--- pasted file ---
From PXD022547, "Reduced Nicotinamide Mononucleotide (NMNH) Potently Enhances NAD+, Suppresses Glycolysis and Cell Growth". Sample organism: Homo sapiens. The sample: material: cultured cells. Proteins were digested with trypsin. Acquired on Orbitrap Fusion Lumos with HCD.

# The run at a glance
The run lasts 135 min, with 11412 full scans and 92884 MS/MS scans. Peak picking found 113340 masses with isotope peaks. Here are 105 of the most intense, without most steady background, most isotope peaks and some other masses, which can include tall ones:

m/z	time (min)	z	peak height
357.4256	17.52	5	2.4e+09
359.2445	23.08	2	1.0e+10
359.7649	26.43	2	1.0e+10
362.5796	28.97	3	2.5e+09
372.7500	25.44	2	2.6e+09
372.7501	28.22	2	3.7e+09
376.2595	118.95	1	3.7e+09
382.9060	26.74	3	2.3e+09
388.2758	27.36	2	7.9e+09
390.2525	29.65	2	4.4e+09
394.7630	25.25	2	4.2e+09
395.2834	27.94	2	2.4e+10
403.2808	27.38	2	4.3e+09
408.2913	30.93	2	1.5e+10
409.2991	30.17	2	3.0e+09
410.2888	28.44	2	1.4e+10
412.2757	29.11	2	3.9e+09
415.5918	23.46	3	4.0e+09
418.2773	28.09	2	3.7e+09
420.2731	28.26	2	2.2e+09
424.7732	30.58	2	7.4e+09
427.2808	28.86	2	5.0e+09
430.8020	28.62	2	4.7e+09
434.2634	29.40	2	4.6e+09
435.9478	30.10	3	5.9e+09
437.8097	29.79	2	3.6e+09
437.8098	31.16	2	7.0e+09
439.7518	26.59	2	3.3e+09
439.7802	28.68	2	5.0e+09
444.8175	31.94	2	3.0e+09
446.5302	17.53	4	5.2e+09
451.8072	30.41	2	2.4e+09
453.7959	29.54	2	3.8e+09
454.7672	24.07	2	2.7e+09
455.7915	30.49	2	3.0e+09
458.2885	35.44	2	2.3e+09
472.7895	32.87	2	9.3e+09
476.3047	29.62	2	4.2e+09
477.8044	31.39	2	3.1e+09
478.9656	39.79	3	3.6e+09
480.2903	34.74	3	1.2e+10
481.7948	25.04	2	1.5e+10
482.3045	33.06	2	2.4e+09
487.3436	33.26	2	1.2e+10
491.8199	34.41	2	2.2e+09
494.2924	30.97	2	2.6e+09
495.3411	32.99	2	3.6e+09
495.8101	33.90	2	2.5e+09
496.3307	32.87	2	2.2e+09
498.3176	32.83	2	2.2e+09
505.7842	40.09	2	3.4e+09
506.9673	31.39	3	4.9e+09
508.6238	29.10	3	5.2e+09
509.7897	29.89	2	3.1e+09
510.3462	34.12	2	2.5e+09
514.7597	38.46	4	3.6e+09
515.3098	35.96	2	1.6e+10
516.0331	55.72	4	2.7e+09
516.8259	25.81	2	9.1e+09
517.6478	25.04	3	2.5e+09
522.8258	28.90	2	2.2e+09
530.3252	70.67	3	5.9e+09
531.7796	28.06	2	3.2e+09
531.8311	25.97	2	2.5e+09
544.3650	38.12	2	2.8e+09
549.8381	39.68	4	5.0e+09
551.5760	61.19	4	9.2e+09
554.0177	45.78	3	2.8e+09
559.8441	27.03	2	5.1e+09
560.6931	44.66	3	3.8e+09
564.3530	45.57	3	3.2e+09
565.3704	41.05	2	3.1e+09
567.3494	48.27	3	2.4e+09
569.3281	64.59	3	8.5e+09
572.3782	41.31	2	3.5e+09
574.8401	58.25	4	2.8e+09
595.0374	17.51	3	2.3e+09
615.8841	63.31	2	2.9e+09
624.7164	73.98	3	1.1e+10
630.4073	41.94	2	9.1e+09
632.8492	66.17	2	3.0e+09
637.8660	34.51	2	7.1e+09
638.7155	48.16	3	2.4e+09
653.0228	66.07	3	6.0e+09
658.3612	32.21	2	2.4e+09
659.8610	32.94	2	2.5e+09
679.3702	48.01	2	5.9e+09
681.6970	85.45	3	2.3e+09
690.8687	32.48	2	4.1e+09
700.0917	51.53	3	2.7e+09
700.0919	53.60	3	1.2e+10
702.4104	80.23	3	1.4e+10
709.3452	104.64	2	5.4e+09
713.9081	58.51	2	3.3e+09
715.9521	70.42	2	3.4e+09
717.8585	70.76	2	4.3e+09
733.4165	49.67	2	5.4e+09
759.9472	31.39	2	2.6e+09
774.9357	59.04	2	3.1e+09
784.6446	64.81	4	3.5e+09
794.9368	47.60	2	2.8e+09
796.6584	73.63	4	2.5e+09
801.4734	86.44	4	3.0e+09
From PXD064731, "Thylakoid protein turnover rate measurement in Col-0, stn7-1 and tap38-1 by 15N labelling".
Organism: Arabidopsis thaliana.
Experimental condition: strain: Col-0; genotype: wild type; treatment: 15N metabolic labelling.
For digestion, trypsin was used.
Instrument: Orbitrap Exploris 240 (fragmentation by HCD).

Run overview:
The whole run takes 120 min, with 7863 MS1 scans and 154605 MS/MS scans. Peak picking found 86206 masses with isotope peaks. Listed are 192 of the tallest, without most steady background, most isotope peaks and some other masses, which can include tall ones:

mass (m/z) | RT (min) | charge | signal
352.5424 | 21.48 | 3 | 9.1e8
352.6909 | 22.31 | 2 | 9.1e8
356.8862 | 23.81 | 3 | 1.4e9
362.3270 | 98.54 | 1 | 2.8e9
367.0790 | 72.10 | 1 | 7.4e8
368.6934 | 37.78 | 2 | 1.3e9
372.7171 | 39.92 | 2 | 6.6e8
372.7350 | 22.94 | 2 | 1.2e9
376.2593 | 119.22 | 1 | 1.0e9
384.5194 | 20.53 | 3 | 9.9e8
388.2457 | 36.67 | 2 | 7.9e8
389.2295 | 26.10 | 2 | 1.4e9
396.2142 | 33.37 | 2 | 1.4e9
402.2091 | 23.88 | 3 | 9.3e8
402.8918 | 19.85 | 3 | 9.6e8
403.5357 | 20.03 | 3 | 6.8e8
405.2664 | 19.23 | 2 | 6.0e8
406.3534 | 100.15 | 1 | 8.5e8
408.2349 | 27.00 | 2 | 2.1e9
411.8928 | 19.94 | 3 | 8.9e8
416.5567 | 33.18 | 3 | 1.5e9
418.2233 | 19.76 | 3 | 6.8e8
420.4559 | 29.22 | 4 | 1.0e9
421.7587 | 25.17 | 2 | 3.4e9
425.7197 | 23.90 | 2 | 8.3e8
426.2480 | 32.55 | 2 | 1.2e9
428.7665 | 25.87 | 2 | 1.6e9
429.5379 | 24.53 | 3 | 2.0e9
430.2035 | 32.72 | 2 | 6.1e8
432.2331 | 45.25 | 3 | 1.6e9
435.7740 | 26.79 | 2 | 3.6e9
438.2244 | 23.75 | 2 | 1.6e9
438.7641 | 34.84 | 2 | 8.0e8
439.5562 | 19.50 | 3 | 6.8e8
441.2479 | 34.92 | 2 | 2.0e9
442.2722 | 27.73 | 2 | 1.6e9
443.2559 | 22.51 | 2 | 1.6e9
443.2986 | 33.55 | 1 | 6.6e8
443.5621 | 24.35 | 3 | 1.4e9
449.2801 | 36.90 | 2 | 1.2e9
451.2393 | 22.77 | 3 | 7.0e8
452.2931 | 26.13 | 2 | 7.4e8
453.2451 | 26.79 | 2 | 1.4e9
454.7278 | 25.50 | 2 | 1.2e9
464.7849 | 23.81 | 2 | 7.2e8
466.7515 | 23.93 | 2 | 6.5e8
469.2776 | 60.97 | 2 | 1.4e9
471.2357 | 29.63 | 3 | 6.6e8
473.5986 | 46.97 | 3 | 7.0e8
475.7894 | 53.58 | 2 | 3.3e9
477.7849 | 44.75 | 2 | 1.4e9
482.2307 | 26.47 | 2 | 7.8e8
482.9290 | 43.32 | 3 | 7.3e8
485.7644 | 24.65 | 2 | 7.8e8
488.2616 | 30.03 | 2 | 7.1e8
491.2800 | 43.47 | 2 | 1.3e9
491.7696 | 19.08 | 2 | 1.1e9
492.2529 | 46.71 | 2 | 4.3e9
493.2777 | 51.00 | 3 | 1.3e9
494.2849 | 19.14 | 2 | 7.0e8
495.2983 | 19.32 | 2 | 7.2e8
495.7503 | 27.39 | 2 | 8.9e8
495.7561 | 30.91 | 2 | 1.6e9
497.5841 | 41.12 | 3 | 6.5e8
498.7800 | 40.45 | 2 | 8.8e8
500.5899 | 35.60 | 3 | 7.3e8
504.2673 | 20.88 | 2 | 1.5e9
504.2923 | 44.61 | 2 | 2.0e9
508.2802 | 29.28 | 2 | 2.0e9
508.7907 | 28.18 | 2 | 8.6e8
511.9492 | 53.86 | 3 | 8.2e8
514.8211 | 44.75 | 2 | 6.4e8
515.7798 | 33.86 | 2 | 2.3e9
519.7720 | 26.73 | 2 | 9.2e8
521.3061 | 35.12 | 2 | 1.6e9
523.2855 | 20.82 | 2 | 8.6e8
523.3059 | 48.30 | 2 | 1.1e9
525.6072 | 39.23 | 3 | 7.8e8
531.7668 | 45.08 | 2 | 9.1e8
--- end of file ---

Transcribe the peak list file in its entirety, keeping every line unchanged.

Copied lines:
From PXD022547, "Reduced Nicotinamide Mononucleotide (NMNH) Potently Enhances NAD+, Suppresses Glycolysis and Cell Growth". Sample organism: Homo sapiens. The sample: material: cultured cells. Proteins were digested with trypsin. Acquired on Orbitrap Fusion Lumos with HCD.

# The run at a glance
The run lasts 135 min, with 11412 full scans and 92884 MS/MS scans. Peak picking found 113340 masses with isotope peaks. Here are 105 of the most intense, without most steady background, most isotope peaks and some other masses, which can include tall ones:

m/z	time (min)	z	peak height
357.4256	17.52	5	2.4e+09
359.2445	23.08	2	1.0e+10
359.7649	26.43	2	1.0e+10
362.5796	28.97	3	2.5e+09
372.7500	25.44	2	2.6e+09
372.7501	28.22	2	3.7e+09
376.2595	118.95	1	3.7e+09
382.9060	26.74	3	2.3e+09
388.2758	27.36	2	7.9e+09
390.2525	29.65	2	4.4e+09
394.7630	25.25	2	4.2e+09
395.2834	27.94	2	2.4e+10
403.2808	27.38	2	4.3e+09
408.2913	30.93	2	1.5e+10
409.2991	30.17	2	3.0e+09
410.2888	28.44	2	1.4e+10
412.2757	29.11	2	3.9e+09
415.5918	23.46	3	4.0e+09
418.2773	28.09	2	3.7e+09
420.2731	28.26	2	2.2e+09
424.7732	30.58	2	7.4e+09
427.2808	28.86	2	5.0e+09
430.8020	28.62	2	4.7e+09
434.2634	29.40	2	4.6e+09
435.9478	30.10	3	5.9e+09
437.8097	29.79	2	3.6e+09
437.8098	31.16	2	7.0e+09
439.7518	26.59	2	3.3e+09
439.7802	28.68	2	5.0e+09
444.8175	31.94	2	3.0e+09
446.5302	17.53	4	5.2e+09
451.8072	30.41	2	2.4e+09
453.7959	29.54	2	3.8e+09
454.7672	24.07	2	2.7e+09
455.7915	30.49	2	3.0e+09
458.2885	35.44	2	2.3e+09
472.7895	32.87	2	9.3e+09
476.3047	29.62	2	4.2e+09
477.8044	31.39	2	3.1e+09
478.9656	39.79	3	3.6e+09
480.2903	34.74	3	1.2e+10
481.7948	25.04	2	1.5e+10
482.3045	33.06	2	2.4e+09
487.3436	33.26	2	1.2e+10
491.8199	34.41	2	2.2e+09
494.2924	30.97	2	2.6e+09
495.3411	32.99	2	3.6e+09
495.8101	33.90	2	2.5e+09
496.3307	32.87	2	2.2e+09
498.3176	32.83	2	2.2e+09
505.7842	40.09	2	3.4e+09
506.9673	31.39	3	4.9e+09
508.6238	29.10	3	5.2e+09
509.7897	29.89	2	3.1e+09
510.3462	34.12	2	2.5e+09
514.7597	38.46	4	3.6e+09
515.3098	35.96	2	1.6e+10
516.0331	55.72	4	2.7e+09
516.8259	25.81	2	9.1e+09
517.6478	25.04	3	2.5e+09
522.8258	28.90	2	2.2e+09
530.3252	70.67	3	5.9e+09
531.7796	28.06	2	3.2e+09
531.8311	25.97	2	2.5e+09
544.3650	38.12	2	2.8e+09
549.8381	39.68	4	5.0e+09
551.5760	61.19	4	9.2e+09
554.0177	45.78	3	2.8e+09
559.8441	27.03	2	5.1e+09
560.6931	44.66	3	3.8e+09
564.3530	45.57	3	3.2e+09
565.3704	41.05	2	3.1e+09
567.3494	48.27	3	2.4e+09
569.3281	64.59	3	8.5e+09
572.3782	41.31	2	3.5e+09
574.8401	58.25	4	2.8e+09
595.0374	17.51	3	2.3e+09
615.8841	63.31	2	2.9e+09
624.7164	73.98	3	1.1e+10
630.4073	41.94	2	9.1e+09
632.8492	66.17	2	3.0e+09
637.8660	34.51	2	7.1e+09
638.7155	48.16	3	2.4e+09
653.0228	66.07	3	6.0e+09
658.3612	32.21	2	2.4e+09
659.8610	32.94	2	2.5e+09
679.3702	48.01	2	5.9e+09
681.6970	85.45	3	2.3e+09
690.8687	32.48	2	4.1e+09
700.0917	51.53	3	2.7e+09
700.0919	53.60	3	1.2e+10
702.4104	80.23	3	1.4e+10
709.3452	104.64	2	5.4e+09
713.9081	58.51	2	3.3e+09
715.9521	70.42	2	3.4e+09
717.8585	70.76	2	4.3e+09
733.4165	49.67	2	5.4e+09
759.9472	31.39	2	2.6e+09
774.9357	59.04	2	3.1e+09
784.6446	64.81	4	3.5e+09
794.9368	47.60	2	2.8e+09
796.6584	73.63	4	2.5e+09
801.4734	86.44	4	3.0e+09
From PXD064731, "Thylakoid protein turnover rate measurement in Col-0, stn7-1 and tap38-1 by 15N labelling".
Organism: Arabidopsis thaliana.
Experimental condition: strain: Col-0; genotype: wild type; treatment: 15N metabolic labelling.
For digestion, trypsin was used.
Instrument: Orbitrap Exploris 240 (fragmentation by HCD).

Run overview:
The whole run takes 120 min, with 7863 MS1 scans and 154605 MS/MS scans. Peak picking found 86206 masses with isotope peaks. Listed are 192 of the tallest, without most steady background, most isotope peaks and some other masses, which can include tall ones:

mass (m/z) | RT (min) | charge | signal
352.5424 | 21.48 | 3 | 9.1e8
352.6909 | 22.31 | 2 | 9.1e8
356.8862 | 23.81 | 3 | 1.4e9
362.3270 | 98.54 | 1 | 2.8e9
367.0790 | 72.10 | 1 | 7.4e8
368.6934 | 37.78 | 2 | 1.3e9
372.7171 | 39.92 | 2 | 6.6e8
372.7350 | 22.94 | 2 | 1.2e9
376.2593 | 119.22 | 1 | 1.0e9
384.5194 | 20.53 | 3 | 9.9e8
388.2457 | 36.67 | 2 | 7.9e8
389.2295 | 26.10 | 2 | 1.4e9
396.2142 | 33.37 | 2 | 1.4e9
402.2091 | 23.88 | 3 | 9.3e8
402.8918 | 19.85 | 3 | 9.6e8
403.5357 | 20.03 | 3 | 6.8e8
405.2664 | 19.23 | 2 | 6.0e8
406.3534 | 100.15 | 1 | 8.5e8
408.2349 | 27.00 | 2 | 2.1e9
411.8928 | 19.94 | 3 | 8.9e8
416.5567 | 33.18 | 3 | 1.5e9
418.2233 | 19.76 | 3 | 6.8e8
420.4559 | 29.22 | 4 | 1.0e9
421.7587 | 25.17 | 2 | 3.4e9
425.7197 | 23.90 | 2 | 8.3e8
426.2480 | 32.55 | 2 | 1.2e9
428.7665 | 25.87 | 2 | 1.6e9
429.5379 | 24.53 | 3 | 2.0e9
430.2035 | 32.72 | 2 | 6.1e8
432.2331 | 45.25 | 3 | 1.6e9
435.7740 | 26.79 | 2 | 3.6e9
438.2244 | 23.75 | 2 | 1.6e9
438.7641 | 34.84 | 2 | 8.0e8
439.5562 | 19.50 | 3 | 6.8e8
441.2479 | 34.92 | 2 | 2.0e9
442.2722 | 27.73 | 2 | 1.6e9
443.2559 | 22.51 | 2 | 1.6e9
443.2986 | 33.55 | 1 | 6.6e8
443.5621 | 24.35 | 3 | 1.4e9
449.2801 | 36.90 | 2 | 1.2e9
451.2393 | 22.77 | 3 | 7.0e8
452.2931 | 26.13 | 2 | 7.4e8
453.2451 | 26.79 | 2 | 1.4e9
454.7278 | 25.50 | 2 | 1.2e9
464.7849 | 23.81 | 2 | 7.2e8
466.7515 | 23.93 | 2 | 6.5e8
469.2776 | 60.97 | 2 | 1.4e9
471.2357 | 29.63 | 3 | 6.6e8
473.5986 | 46.97 | 3 | 7.0e8
475.7894 | 53.58 | 2 | 3.3e9
477.7849 | 44.75 | 2 | 1.4e9
482.2307 | 26.47 | 2 | 7.8e8
482.9290 | 43.32 | 3 | 7.3e8
485.7644 | 24.65 | 2 | 7.8e8
488.2616 | 30.03 | 2 | 7.1e8
491.2800 | 43.47 | 2 | 1.3e9
491.7696 | 19.08 | 2 | 1.1e9
492.2529 | 46.71 | 2 | 4.3e9
493.2777 | 51.00 | 3 | 1.3e9
494.2849 | 19.14 | 2 | 7.0e8
495.2983 | 19.32 | 2 | 7.2e8
495.7503 | 27.39 | 2 | 8.9e8
495.7561 | 30.91 | 2 | 1.6e9
497.5841 | 41.12 | 3 | 6.5e8
498.7800 | 40.45 | 2 | 8.8e8
500.5899 | 35.60 | 3 | 7.3e8
504.2673 | 20.88 | 2 | 1.5e9
504.2923 | 44.61 | 2 | 2.0e9
508.2802 | 29.28 | 2 | 2.0e9
508.7907 | 28.18 | 2 | 8.6e8
511.9492 | 53.86 | 3 | 8.2e8
514.8211 | 44.75 | 2 | 6.4e8
515.7798 | 33.86 | 2 | 2.3e9
519.7720 | 26.73 | 2 | 9.2e8
521.3061 | 35.12 | 2 | 1.6e9
523.2855 | 20.82 | 2 | 8.6e8
523.3059 | 48.30 | 2 | 1.1e9
525.6072 | 39.23 | 3 | 7.8e8
531.7668 | 45.08 | 2 | 9.1e8